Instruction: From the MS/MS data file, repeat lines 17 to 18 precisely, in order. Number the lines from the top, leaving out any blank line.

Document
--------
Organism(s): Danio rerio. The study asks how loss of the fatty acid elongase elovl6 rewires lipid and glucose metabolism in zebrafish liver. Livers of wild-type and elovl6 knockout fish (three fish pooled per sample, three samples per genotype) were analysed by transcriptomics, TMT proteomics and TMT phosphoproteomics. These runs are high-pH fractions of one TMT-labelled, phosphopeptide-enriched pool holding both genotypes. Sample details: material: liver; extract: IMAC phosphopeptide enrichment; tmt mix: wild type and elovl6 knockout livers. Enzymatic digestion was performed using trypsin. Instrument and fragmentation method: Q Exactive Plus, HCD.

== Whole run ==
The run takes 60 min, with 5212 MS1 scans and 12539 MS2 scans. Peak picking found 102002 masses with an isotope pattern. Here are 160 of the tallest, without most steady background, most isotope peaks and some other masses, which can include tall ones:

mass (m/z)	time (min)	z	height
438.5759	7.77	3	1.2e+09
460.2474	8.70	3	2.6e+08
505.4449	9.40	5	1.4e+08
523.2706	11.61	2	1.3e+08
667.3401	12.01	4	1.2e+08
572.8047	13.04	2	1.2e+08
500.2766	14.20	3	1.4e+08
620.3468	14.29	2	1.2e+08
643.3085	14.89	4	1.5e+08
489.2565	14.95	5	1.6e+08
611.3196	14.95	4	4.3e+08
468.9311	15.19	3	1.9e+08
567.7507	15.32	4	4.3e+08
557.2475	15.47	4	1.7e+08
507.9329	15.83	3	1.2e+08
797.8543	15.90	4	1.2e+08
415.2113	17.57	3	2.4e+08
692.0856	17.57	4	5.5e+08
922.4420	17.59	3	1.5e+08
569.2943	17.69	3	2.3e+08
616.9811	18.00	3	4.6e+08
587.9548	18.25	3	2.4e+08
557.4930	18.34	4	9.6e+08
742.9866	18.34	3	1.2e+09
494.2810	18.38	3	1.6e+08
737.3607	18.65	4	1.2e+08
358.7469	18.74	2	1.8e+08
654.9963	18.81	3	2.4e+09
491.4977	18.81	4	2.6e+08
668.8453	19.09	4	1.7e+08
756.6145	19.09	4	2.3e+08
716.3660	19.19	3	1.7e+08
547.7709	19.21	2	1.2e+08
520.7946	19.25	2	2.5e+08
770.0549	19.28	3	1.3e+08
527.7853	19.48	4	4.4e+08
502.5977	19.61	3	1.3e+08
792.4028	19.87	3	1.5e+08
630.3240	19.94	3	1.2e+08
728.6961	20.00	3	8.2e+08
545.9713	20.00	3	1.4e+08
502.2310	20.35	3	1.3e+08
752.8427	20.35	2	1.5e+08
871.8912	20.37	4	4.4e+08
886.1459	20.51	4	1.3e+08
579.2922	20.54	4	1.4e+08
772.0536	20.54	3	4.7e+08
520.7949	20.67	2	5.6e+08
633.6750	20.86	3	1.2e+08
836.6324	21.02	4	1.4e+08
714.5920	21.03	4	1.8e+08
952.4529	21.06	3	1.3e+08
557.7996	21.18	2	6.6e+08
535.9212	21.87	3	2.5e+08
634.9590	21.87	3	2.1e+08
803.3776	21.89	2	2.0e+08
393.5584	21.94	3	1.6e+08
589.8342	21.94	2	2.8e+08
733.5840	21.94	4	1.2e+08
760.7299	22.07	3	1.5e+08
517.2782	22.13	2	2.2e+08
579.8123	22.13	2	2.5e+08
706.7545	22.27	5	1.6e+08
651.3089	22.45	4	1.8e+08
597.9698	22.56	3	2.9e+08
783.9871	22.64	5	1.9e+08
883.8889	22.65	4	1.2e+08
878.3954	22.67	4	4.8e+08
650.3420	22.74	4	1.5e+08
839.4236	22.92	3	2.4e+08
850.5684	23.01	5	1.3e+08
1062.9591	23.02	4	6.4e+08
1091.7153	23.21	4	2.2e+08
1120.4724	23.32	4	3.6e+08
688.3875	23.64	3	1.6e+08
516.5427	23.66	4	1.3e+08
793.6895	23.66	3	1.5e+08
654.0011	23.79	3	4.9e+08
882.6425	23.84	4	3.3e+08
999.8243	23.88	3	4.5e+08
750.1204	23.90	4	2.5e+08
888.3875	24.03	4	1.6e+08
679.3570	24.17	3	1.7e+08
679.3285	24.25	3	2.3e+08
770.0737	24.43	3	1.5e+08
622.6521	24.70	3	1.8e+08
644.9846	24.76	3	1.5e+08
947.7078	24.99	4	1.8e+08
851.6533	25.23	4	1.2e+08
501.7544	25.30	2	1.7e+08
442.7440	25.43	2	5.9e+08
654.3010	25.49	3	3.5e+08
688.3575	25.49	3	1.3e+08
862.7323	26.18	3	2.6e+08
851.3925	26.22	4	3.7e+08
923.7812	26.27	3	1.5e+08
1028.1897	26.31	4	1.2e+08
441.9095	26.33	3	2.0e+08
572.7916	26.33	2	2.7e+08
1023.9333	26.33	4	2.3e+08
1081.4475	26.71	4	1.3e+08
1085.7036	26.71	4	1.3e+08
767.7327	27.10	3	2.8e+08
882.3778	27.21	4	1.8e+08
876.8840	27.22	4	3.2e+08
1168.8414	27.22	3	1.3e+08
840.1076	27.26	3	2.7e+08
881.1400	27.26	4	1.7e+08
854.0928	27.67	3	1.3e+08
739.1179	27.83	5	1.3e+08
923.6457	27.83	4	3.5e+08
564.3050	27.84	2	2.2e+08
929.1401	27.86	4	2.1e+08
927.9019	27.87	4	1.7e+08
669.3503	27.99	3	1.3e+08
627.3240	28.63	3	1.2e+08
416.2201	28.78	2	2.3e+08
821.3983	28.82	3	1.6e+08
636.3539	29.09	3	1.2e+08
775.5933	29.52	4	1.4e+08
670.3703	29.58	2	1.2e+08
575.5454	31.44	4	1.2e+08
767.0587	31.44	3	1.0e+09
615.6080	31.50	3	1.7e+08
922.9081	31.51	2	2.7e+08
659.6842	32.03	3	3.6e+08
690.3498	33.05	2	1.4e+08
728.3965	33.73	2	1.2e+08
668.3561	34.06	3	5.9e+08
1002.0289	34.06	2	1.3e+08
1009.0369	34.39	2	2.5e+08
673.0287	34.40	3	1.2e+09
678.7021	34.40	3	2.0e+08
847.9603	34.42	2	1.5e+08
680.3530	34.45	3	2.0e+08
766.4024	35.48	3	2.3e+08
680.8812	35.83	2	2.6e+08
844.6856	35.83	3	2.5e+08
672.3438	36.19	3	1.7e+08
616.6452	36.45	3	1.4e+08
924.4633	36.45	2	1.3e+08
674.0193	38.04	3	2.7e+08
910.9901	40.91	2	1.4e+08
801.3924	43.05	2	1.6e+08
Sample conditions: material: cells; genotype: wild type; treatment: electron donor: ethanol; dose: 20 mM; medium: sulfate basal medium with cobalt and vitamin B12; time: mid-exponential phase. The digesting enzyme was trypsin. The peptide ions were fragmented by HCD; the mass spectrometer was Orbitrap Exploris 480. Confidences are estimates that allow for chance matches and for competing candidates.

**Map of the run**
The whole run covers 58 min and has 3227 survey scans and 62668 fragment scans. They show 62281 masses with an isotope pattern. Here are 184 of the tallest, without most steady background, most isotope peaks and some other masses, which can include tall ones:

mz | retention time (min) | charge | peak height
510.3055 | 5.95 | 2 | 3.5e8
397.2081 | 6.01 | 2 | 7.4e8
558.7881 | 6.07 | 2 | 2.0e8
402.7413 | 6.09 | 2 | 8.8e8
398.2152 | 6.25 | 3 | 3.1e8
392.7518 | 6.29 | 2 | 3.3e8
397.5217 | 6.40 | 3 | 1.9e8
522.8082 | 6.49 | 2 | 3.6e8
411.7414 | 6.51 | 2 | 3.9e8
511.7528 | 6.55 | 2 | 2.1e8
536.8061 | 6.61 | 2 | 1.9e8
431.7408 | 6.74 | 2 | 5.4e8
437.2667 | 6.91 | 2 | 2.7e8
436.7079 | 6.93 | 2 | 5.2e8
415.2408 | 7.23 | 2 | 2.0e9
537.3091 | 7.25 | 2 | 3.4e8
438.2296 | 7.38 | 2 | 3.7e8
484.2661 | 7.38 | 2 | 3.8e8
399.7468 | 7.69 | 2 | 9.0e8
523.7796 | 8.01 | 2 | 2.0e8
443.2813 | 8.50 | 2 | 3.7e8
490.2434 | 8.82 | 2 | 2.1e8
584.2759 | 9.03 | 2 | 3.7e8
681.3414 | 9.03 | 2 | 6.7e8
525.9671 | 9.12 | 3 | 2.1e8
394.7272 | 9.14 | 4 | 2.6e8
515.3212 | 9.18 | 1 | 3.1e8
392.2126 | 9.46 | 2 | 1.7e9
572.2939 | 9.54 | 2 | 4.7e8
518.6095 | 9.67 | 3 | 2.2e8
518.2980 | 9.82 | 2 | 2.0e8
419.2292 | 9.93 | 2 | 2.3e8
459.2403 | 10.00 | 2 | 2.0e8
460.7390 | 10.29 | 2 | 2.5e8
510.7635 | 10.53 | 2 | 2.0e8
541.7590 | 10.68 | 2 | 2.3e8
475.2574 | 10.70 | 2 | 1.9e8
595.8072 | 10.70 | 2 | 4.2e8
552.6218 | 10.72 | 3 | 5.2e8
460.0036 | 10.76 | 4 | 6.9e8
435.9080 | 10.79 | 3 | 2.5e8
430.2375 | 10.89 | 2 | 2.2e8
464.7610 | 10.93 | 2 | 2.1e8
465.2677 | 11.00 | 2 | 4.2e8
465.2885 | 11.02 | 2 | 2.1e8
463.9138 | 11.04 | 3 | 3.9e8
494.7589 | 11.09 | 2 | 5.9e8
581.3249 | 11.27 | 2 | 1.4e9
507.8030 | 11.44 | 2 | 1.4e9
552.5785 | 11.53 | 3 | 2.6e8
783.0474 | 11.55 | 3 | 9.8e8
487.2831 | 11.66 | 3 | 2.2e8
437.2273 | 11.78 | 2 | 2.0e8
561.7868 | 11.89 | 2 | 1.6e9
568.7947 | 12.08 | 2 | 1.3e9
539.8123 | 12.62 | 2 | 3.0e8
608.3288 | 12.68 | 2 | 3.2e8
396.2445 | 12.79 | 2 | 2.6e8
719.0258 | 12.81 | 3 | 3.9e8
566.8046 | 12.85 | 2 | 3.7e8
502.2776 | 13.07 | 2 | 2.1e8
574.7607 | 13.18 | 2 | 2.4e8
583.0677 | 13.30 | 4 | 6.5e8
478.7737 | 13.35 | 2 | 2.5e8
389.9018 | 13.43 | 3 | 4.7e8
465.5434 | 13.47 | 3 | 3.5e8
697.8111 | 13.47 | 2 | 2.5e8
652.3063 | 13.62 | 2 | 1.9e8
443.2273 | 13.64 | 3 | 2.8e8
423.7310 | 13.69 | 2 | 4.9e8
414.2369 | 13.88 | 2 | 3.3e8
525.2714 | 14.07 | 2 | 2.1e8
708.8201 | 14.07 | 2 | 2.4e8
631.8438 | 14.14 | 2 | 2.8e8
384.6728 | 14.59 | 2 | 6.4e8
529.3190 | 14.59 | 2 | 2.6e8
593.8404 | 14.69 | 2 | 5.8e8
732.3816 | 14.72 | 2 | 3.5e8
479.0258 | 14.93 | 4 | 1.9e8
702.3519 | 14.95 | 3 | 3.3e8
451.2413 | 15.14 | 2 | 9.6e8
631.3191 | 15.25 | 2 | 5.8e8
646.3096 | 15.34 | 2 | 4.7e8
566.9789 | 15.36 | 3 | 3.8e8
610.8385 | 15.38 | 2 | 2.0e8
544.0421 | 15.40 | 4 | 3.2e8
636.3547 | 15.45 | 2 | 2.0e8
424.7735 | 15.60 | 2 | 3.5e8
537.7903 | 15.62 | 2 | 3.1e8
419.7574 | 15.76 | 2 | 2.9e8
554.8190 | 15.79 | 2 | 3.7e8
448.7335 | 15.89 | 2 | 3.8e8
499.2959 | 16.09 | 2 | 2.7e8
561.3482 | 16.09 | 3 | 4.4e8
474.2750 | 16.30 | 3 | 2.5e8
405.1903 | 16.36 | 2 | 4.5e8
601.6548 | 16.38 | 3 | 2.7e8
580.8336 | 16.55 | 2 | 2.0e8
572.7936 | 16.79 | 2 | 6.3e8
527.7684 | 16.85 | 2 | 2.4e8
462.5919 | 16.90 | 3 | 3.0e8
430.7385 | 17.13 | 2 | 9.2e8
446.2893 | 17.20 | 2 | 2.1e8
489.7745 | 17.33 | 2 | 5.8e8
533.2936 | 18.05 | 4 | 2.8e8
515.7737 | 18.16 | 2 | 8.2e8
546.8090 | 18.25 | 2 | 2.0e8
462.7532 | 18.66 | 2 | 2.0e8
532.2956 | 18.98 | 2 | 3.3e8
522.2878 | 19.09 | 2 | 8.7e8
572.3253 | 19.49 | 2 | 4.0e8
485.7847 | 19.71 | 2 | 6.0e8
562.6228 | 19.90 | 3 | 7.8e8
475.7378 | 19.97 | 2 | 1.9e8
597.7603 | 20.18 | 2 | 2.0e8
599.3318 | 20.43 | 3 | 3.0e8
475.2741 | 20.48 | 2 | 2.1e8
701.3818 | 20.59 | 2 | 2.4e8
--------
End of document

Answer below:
567.7507	15.32	4	4.3e+08
557.2475	15.47	4	1.7e+08